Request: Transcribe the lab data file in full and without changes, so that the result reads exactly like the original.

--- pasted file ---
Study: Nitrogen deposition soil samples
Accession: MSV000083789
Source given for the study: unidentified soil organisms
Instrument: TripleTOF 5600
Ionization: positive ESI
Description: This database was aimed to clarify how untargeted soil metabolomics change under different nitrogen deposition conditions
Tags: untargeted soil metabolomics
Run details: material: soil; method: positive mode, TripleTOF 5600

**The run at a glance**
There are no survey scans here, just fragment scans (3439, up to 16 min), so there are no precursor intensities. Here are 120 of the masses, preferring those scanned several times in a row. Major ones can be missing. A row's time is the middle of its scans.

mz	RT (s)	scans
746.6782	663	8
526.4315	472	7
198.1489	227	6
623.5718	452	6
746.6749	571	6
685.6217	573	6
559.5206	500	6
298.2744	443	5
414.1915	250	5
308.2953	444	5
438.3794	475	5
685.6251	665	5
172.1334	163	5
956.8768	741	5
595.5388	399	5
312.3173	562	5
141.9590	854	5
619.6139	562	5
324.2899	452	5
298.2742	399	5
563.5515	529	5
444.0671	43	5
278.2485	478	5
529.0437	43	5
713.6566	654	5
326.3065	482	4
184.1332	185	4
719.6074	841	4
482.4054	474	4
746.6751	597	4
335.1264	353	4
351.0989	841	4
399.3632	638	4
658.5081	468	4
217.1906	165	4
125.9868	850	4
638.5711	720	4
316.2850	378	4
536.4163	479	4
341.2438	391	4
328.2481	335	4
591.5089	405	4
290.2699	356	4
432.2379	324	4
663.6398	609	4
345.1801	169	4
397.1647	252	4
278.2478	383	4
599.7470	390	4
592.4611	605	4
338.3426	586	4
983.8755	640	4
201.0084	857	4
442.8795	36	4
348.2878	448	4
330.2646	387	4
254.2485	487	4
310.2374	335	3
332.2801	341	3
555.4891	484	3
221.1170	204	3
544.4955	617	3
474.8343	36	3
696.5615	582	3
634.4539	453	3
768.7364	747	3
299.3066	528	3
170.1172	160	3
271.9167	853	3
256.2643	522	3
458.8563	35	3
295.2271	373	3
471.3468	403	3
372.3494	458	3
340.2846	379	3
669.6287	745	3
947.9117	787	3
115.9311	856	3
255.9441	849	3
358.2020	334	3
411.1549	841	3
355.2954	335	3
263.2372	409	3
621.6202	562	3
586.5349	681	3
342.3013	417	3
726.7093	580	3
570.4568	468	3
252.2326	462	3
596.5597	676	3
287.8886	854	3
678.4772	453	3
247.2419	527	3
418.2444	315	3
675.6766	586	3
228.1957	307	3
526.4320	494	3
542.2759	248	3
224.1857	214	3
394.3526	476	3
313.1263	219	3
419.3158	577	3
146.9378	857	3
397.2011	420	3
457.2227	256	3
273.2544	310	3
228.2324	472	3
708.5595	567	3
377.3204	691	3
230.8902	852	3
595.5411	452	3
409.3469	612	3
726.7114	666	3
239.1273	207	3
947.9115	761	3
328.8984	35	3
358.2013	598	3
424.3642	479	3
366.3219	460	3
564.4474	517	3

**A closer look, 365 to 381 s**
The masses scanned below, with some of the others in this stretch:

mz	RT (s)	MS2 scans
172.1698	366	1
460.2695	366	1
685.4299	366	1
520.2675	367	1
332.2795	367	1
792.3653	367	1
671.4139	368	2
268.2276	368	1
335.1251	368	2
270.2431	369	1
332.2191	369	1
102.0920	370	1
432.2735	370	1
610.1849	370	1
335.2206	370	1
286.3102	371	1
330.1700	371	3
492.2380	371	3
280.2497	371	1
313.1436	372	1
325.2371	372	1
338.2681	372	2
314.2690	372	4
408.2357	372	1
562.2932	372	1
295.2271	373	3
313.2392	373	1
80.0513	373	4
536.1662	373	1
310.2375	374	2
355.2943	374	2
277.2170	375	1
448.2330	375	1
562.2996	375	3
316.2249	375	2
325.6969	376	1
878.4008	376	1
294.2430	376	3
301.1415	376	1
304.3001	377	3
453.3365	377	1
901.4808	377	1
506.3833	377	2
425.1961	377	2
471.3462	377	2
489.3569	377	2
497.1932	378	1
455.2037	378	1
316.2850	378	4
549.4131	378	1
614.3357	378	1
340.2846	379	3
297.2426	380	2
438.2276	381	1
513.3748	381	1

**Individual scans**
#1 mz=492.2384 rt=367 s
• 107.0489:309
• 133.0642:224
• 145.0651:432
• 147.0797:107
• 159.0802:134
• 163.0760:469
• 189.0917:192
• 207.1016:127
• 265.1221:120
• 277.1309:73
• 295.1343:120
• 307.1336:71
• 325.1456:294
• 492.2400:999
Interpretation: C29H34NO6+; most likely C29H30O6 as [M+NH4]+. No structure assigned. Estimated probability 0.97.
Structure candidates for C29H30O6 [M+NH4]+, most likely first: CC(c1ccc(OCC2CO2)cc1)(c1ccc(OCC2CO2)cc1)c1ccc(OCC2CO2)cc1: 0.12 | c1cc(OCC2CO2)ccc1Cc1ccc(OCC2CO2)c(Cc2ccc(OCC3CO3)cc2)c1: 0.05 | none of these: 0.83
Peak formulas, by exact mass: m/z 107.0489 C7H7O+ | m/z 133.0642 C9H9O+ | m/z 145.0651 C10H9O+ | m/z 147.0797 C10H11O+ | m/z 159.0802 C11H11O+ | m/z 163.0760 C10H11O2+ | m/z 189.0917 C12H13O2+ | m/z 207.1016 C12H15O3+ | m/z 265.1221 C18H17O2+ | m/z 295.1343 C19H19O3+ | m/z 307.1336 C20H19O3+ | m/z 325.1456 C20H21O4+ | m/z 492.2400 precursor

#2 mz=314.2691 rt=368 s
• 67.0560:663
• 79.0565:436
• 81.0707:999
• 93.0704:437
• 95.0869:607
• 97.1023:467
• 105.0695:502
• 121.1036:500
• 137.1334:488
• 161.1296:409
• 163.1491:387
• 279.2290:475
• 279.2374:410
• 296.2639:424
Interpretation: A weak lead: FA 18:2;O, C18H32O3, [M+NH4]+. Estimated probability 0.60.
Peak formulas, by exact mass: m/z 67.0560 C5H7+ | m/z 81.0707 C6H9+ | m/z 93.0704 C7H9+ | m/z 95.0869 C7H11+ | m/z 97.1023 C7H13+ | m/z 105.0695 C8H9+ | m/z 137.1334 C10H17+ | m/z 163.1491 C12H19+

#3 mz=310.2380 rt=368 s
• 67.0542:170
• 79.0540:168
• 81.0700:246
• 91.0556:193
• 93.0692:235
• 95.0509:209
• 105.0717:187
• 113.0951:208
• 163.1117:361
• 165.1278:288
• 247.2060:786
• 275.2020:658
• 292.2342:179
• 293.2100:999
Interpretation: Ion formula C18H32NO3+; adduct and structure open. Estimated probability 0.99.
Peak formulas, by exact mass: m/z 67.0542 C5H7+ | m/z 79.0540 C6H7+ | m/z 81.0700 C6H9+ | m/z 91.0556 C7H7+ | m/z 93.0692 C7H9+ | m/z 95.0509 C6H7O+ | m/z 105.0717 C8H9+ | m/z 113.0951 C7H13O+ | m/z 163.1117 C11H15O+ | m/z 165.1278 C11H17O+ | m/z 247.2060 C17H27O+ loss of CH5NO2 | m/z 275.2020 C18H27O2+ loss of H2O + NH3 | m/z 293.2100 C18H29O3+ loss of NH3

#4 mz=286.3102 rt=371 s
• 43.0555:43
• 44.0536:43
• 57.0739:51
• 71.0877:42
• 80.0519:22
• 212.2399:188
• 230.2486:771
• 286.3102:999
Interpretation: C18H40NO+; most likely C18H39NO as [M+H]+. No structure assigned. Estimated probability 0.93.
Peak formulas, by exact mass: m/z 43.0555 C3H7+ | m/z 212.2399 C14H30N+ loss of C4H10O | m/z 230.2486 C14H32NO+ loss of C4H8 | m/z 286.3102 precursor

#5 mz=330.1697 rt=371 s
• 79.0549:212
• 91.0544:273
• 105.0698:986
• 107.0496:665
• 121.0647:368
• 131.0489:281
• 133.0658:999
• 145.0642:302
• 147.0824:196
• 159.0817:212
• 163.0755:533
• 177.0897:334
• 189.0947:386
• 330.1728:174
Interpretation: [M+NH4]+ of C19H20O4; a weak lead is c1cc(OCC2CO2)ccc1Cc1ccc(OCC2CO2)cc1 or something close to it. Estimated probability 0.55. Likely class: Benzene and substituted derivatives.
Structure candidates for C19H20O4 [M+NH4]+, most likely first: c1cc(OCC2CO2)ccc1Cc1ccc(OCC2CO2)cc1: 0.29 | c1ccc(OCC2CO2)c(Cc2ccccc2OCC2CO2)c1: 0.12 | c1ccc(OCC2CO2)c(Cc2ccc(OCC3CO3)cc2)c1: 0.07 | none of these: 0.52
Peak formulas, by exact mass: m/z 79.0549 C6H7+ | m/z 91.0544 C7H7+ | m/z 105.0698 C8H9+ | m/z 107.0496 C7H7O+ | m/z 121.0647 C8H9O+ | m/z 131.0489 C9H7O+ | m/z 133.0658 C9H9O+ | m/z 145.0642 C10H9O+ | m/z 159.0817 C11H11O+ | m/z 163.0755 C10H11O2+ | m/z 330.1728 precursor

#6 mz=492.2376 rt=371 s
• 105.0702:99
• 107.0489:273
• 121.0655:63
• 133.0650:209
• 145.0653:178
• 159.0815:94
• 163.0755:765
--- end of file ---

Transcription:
Study: Nitrogen deposition soil samples
Accession: MSV000083789
Source given for the study: unidentified soil organisms
Instrument: TripleTOF 5600
Ionization: positive ESI
Description: This database was aimed to clarify how untargeted soil metabolomics change under different nitrogen deposition conditions
Tags: untargeted soil metabolomics
Run details: material: soil; method: positive mode, TripleTOF 5600

**The run at a glance**
There are no survey scans here, just fragment scans (3439, up to 16 min), so there are no precursor intensities. Here are 120 of the masses, preferring those scanned several times in a row. Major ones can be missing. A row's time is the middle of its scans.

mz	RT (s)	scans
746.6782	663	8
526.4315	472	7
198.1489	227	6
623.5718	452	6
746.6749	571	6
685.6217	573	6
559.5206	500	6
298.2744	443	5
414.1915	250	5
308.2953	444	5
438.3794	475	5
685.6251	665	5
172.1334	163	5
956.8768	741	5
595.5388	399	5
312.3173	562	5
141.9590	854	5
619.6139	562	5
324.2899	452	5
298.2742	399	5
563.5515	529	5
444.0671	43	5
278.2485	478	5
529.0437	43	5
713.6566	654	5
326.3065	482	4
184.1332	185	4
719.6074	841	4
482.4054	474	4
746.6751	597	4
335.1264	353	4
351.0989	841	4
399.3632	638	4
658.5081	468	4
217.1906	165	4
125.9868	850	4
638.5711	720	4
316.2850	378	4
536.4163	479	4
341.2438	391	4
328.2481	335	4
591.5089	405	4
290.2699	356	4
432.2379	324	4
663.6398	609	4
345.1801	169	4
397.1647	252	4
278.2478	383	4
599.7470	390	4
592.4611	605	4
338.3426	586	4
983.8755	640	4
201.0084	857	4
442.8795	36	4
348.2878	448	4
330.2646	387	4
254.2485	487	4
310.2374	335	3
332.2801	341	3
555.4891	484	3
221.1170	204	3
544.4955	617	3
474.8343	36	3
696.5615	582	3
634.4539	453	3
768.7364	747	3
299.3066	528	3
170.1172	160	3
271.9167	853	3
256.2643	522	3
458.8563	35	3
295.2271	373	3
471.3468	403	3
372.3494	458	3
340.2846	379	3
669.6287	745	3
947.9117	787	3
115.9311	856	3
255.9441	849	3
358.2020	334	3
411.1549	841	3
355.2954	335	3
263.2372	409	3
621.6202	562	3
586.5349	681	3
342.3013	417	3
726.7093	580	3
570.4568	468	3
252.2326	462	3
596.5597	676	3
287.8886	854	3
678.4772	453	3
247.2419	527	3
418.2444	315	3
675.6766	586	3
228.1957	307	3
526.4320	494	3
542.2759	248	3
224.1857	214	3
394.3526	476	3
313.1263	219	3
419.3158	577	3
146.9378	857	3
397.2011	420	3
457.2227	256	3
273.2544	310	3
228.2324	472	3
708.5595	567	3
377.3204	691	3
230.8902	852	3
595.5411	452	3
409.3469	612	3
726.7114	666	3
239.1273	207	3
947.9115	761	3
328.8984	35	3
358.2013	598	3
424.3642	479	3
366.3219	460	3
564.4474	517	3

**A closer look, 365 to 381 s**
The masses scanned below, with some of the others in this stretch:

mz	RT (s)	MS2 scans
172.1698	366	1
460.2695	366	1
685.4299	366	1
520.2675	367	1
332.2795	367	1
792.3653	367	1
671.4139	368	2
268.2276	368	1
335.1251	368	2
270.2431	369	1
332.2191	369	1
102.0920	370	1
432.2735	370	1
610.1849	370	1
335.2206	370	1
286.3102	371	1
330.1700	371	3
492.2380	371	3
280.2497	371	1
313.1436	372	1
325.2371	372	1
338.2681	372	2
314.2690	372	4
408.2357	372	1
562.2932	372	1
295.2271	373	3
313.2392	373	1
80.0513	373	4
536.1662	373	1
310.2375	374	2
355.2943	374	2
277.2170	375	1
448.2330	375	1
562.2996	375	3
316.2249	375	2
325.6969	376	1
878.4008	376	1
294.2430	376	3
301.1415	376	1
304.3001	377	3
453.3365	377	1
901.4808	377	1
506.3833	377	2
425.1961	377	2
471.3462	377	2
489.3569	377	2
497.1932	378	1
455.2037	378	1
316.2850	378	4
549.4131	378	1
614.3357	378	1
340.2846	379	3
297.2426	380	2
438.2276	381	1
513.3748	381	1

**Individual scans**
#1 mz=492.2384 rt=367 s
• 107.0489:309
• 133.0642:224
• 145.0651:432
• 147.0797:107
• 159.0802:134
• 163.0760:469
• 189.0917:192
• 207.1016:127
• 265.1221:120
• 277.1309:73
• 295.1343:120
• 307.1336:71
• 325.1456:294
• 492.2400:999
Interpretation: C29H34NO6+; most likely C29H30O6 as [M+NH4]+. No structure assigned. Estimated probability 0.97.
Structure candidates for C29H30O6 [M+NH4]+, most likely first: CC(c1ccc(OCC2CO2)cc1)(c1ccc(OCC2CO2)cc1)c1ccc(OCC2CO2)cc1: 0.12 | c1cc(OCC2CO2)ccc1Cc1ccc(OCC2CO2)c(Cc2ccc(OCC3CO3)cc2)c1: 0.05 | none of these: 0.83
Peak formulas, by exact mass: m/z 107.0489 C7H7O+ | m/z 133.0642 C9H9O+ | m/z 145.0651 C10H9O+ | m/z 147.0797 C10H11O+ | m/z 159.0802 C11H11O+ | m/z 163.0760 C10H11O2+ | m/z 189.0917 C12H13O2+ | m/z 207.1016 C12H15O3+ | m/z 265.1221 C18H17O2+ | m/z 295.1343 C19H19O3+ | m/z 307.1336 C20H19O3+ | m/z 325.1456 C20H21O4+ | m/z 492.2400 precursor

#2 mz=314.2691 rt=368 s
• 67.0560:663
• 79.0565:436
• 81.0707:999
• 93.0704:437
• 95.0869:607
• 97.1023:467
• 105.0695:502
• 121.1036:500
• 137.1334:488
• 161.1296:409
• 163.1491:387
• 279.2290:475
• 279.2374:410
• 296.2639:424
Interpretation: A weak lead: FA 18:2;O, C18H32O3, [M+NH4]+. Estimated probability 0.60.
Peak formulas, by exact mass: m/z 67.0560 C5H7+ | m/z 81.0707 C6H9+ | m/z 93.0704 C7H9+ | m/z 95.0869 C7H11+ | m/z 97.1023 C7H13+ | m/z 105.0695 C8H9+ | m/z 137.1334 C10H17+ | m/z 163.1491 C12H19+

#3 mz=310.2380 rt=368 s
• 67.0542:170
• 79.0540:168
• 81.0700:246
• 91.0556:193
• 93.0692:235
• 95.0509:209
• 105.0717:187
• 113.0951:208
• 163.1117:361
• 165.1278:288
• 247.2060:786
• 275.2020:658
• 292.2342:179
• 293.2100:999
Interpretation: Ion formula C18H32NO3+; adduct and structure open. Estimated probability 0.99.
Peak formulas, by exact mass: m/z 67.0542 C5H7+ | m/z 79.0540 C6H7+ | m/z 81.0700 C6H9+ | m/z 91.0556 C7H7+ | m/z 93.0692 C7H9+ | m/z 95.0509 C6H7O+ | m/z 105.0717 C8H9+ | m/z 113.0951 C7H13O+ | m/z 163.1117 C11H15O+ | m/z 165.1278 C11H17O+ | m/z 247.2060 C17H27O+ loss of CH5NO2 | m/z 275.2020 C18H27O2+ loss of H2O + NH3 | m/z 293.2100 C18H29O3+ loss of NH3

#4 mz=286.3102 rt=371 s
• 43.0555:43
• 44.0536:43
• 57.0739:51
• 71.0877:42
• 80.0519:22
• 212.2399:188
• 230.2486:771
• 286.3102:999
Interpretation: C18H40NO+; most likely C18H39NO as [M+H]+. No structure assigned. Estimated probability 0.93.
Peak formulas, by exact mass: m/z 43.0555 C3H7+ | m/z 212.2399 C14H30N+ loss of C4H10O | m/z 230.2486 C14H32NO+ loss of C4H8 | m/z 286.3102 precursor

#5 mz=330.1697 rt=371 s
• 79.0549:212
• 91.0544:273
• 105.0698:986
• 107.0496:665
• 121.0647:368
• 131.0489:281
• 133.0658:999
• 145.0642:302
• 147.0824:196
• 159.0817:212
• 163.0755:533
• 177.0897:334
• 189.0947:386
• 330.1728:174
Interpretation: [M+NH4]+ of C19H20O4; a weak lead is c1cc(OCC2CO2)ccc1Cc1ccc(OCC2CO2)cc1 or something close to it. Estimated probability 0.55. Likely class: Benzene and substituted derivatives.
Structure candidates for C19H20O4 [M+NH4]+, most likely first: c1cc(OCC2CO2)ccc1Cc1ccc(OCC2CO2)cc1: 0.29 | c1ccc(OCC2CO2)c(Cc2ccccc2OCC2CO2)c1: 0.12 | c1ccc(OCC2CO2)c(Cc2ccc(OCC3CO3)cc2)c1: 0.07 | none of these: 0.52
Peak formulas, by exact mass: m/z 79.0549 C6H7+ | m/z 91.0544 C7H7+ | m/z 105.0698 C8H9+ | m/z 107.0496 C7H7O+ | m/z 121.0647 C8H9O+ | m/z 131.0489 C9H7O+ | m/z 133.0658 C9H9O+ | m/z 145.0642 C10H9O+ | m/z 159.0817 C11H11O+ | m/z 163.0755 C10H11O2+ | m/z 330.1728 precursor

#6 mz=492.2376 rt=371 s
• 105.0702:99
• 107.0489:273
• 121.0655:63
• 133.0650:209
• 145.0653:178
• 159.0815:94
• 163.0755:765